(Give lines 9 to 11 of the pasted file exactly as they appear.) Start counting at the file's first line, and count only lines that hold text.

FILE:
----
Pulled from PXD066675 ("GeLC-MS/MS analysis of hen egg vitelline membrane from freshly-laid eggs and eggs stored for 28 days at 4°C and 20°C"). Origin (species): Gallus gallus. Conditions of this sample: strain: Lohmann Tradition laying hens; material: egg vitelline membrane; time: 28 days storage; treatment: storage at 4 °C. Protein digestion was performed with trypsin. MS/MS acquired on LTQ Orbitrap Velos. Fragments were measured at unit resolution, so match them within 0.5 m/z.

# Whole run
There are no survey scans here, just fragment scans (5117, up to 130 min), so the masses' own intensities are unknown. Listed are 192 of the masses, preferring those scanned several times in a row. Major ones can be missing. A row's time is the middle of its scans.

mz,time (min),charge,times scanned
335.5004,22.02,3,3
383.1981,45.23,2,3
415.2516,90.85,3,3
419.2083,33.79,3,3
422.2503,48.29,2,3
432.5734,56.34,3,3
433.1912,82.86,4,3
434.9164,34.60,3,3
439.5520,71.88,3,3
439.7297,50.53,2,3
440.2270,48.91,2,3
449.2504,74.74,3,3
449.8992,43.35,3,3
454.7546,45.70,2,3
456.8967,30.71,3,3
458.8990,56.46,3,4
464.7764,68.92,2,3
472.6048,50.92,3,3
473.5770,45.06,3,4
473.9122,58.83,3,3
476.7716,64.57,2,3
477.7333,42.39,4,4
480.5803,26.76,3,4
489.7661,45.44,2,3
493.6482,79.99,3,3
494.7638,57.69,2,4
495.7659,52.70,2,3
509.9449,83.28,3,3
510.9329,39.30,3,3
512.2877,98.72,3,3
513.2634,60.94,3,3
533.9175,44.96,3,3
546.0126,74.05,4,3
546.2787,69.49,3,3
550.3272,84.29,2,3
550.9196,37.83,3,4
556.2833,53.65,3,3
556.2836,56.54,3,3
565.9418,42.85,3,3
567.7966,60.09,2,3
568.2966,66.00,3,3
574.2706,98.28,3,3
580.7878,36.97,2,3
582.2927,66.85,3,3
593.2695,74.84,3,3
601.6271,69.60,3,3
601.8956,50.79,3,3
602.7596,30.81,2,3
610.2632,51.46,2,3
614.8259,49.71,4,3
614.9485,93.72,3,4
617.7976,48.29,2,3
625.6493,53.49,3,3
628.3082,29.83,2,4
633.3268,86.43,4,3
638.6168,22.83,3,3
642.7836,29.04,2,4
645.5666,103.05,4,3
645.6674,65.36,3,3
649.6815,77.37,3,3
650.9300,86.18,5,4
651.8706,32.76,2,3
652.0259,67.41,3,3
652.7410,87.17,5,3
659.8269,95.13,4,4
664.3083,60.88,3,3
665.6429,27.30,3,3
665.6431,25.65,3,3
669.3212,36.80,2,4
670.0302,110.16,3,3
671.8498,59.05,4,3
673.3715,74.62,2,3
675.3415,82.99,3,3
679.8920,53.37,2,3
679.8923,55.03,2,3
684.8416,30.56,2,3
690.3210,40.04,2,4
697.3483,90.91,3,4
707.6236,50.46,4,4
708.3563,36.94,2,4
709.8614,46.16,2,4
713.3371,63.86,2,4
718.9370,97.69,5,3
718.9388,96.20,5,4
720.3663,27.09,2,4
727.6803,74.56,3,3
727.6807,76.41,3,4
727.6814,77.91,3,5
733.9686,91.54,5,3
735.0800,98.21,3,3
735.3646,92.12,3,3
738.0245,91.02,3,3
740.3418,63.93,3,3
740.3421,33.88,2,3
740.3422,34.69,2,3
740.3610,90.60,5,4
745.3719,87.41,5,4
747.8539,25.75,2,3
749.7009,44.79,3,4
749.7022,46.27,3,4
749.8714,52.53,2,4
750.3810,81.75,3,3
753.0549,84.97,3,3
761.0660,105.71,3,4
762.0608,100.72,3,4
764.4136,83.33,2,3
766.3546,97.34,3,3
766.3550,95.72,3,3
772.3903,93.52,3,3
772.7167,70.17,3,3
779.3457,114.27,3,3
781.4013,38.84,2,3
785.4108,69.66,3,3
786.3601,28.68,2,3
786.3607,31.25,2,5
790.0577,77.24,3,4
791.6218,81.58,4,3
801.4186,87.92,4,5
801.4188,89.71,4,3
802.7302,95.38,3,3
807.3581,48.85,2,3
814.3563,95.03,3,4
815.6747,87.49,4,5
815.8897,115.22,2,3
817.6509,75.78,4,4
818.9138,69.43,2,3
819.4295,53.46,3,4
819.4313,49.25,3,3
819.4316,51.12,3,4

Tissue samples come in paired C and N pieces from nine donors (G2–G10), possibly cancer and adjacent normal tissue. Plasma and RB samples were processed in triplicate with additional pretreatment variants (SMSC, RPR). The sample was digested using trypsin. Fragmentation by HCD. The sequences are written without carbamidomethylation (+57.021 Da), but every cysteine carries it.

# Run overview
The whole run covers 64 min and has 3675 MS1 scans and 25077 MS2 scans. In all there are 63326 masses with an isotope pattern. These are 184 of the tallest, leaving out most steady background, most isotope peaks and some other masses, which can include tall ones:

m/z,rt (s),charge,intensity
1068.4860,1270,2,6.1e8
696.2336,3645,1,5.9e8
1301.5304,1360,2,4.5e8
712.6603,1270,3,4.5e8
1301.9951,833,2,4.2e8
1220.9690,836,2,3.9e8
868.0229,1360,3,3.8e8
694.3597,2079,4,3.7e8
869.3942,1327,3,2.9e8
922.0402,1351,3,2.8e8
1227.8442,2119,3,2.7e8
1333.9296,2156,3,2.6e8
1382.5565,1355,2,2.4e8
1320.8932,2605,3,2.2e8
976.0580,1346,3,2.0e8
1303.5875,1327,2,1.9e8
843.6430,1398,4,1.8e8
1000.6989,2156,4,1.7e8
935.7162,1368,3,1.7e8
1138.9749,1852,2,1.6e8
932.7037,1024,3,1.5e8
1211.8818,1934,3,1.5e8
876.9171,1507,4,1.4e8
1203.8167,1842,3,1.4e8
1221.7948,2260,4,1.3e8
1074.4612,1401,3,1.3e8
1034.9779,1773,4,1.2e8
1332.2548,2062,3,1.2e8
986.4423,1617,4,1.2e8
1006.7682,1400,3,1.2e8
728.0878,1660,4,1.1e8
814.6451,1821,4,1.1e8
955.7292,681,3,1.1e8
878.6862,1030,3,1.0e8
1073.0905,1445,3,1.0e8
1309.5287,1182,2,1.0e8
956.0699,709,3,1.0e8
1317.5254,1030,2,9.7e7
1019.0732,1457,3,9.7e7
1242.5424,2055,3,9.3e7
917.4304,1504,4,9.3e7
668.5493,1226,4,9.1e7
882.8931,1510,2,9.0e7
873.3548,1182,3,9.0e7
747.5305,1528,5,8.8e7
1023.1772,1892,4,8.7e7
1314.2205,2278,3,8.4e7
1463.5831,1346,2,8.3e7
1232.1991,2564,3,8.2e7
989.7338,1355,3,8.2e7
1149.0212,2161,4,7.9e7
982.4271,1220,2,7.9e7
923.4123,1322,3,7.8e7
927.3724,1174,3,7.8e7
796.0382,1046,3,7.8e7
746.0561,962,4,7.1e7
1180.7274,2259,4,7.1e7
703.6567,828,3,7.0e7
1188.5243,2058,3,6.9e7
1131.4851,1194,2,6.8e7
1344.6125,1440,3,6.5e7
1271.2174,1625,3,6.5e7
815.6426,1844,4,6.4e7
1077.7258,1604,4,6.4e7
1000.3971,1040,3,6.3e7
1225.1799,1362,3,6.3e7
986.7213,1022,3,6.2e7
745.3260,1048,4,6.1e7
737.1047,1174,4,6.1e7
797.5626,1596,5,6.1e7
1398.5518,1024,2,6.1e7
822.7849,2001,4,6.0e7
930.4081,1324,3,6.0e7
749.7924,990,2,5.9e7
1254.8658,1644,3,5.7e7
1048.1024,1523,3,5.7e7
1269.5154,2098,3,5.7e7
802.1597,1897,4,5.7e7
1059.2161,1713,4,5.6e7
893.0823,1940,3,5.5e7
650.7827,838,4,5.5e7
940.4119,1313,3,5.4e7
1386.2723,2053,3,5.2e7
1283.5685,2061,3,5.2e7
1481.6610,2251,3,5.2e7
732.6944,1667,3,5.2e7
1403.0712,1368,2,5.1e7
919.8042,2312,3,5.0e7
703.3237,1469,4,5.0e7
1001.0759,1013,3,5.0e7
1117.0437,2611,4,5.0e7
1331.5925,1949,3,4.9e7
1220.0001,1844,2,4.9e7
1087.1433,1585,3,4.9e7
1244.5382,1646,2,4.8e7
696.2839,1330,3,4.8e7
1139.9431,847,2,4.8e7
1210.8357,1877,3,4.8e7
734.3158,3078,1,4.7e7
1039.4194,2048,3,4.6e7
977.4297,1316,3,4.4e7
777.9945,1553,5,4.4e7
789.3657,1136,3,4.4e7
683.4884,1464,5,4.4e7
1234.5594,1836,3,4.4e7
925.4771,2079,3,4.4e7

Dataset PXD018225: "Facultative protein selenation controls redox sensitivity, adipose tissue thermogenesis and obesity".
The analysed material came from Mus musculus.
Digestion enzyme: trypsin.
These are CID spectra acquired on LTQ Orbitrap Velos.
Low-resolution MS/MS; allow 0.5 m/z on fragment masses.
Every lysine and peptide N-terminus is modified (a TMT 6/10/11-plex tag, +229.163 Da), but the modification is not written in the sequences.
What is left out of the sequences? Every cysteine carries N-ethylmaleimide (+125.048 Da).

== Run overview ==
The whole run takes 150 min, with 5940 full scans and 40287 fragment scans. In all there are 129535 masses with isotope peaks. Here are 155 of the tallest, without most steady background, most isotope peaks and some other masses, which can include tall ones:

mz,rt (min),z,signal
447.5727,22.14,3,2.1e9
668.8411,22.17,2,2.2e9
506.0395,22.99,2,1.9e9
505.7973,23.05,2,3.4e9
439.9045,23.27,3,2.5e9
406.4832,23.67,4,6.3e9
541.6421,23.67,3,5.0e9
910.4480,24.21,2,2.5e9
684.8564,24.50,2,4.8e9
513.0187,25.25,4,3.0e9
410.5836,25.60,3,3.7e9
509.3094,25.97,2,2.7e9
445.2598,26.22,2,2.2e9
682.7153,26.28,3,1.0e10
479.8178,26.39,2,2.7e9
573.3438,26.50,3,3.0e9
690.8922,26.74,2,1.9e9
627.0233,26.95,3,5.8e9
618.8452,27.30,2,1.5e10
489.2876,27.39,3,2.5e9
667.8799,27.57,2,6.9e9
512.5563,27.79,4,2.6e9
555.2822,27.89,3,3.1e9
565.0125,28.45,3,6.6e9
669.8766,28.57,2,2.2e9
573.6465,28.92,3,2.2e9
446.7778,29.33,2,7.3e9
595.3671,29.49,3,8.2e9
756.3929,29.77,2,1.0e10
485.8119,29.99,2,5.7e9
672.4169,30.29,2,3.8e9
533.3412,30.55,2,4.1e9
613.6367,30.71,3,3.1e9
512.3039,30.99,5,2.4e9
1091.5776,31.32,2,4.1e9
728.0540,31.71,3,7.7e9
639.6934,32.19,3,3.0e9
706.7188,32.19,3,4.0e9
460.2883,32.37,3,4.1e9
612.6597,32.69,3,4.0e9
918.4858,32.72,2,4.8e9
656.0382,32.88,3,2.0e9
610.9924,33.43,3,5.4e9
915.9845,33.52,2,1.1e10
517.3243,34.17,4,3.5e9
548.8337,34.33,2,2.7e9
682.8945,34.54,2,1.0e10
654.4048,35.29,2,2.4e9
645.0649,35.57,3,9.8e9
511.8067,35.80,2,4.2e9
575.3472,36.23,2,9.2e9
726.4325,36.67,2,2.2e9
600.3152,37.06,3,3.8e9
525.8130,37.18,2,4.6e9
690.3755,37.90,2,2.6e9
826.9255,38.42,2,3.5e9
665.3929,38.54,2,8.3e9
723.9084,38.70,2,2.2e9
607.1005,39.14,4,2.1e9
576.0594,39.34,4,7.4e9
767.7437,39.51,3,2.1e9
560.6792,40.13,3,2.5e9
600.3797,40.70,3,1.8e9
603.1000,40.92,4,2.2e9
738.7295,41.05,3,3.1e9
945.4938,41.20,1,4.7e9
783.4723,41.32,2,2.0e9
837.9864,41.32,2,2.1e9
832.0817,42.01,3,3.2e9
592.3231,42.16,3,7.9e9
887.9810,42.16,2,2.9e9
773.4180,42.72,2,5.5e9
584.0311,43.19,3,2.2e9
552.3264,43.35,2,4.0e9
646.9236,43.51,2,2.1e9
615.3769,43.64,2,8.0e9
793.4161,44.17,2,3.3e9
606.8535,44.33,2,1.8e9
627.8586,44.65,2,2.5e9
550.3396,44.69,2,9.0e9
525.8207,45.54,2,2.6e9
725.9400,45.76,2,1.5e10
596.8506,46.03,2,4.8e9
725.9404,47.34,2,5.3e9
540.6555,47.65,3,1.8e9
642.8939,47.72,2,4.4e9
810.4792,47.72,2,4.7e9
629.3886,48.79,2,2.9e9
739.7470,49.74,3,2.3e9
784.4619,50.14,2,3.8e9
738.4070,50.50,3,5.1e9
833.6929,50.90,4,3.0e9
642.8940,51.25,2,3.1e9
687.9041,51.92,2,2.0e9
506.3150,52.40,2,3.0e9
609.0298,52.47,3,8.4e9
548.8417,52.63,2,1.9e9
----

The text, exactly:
422.2503,48.29,2,3
432.5734,56.34,3,3
433.1912,82.86,4,3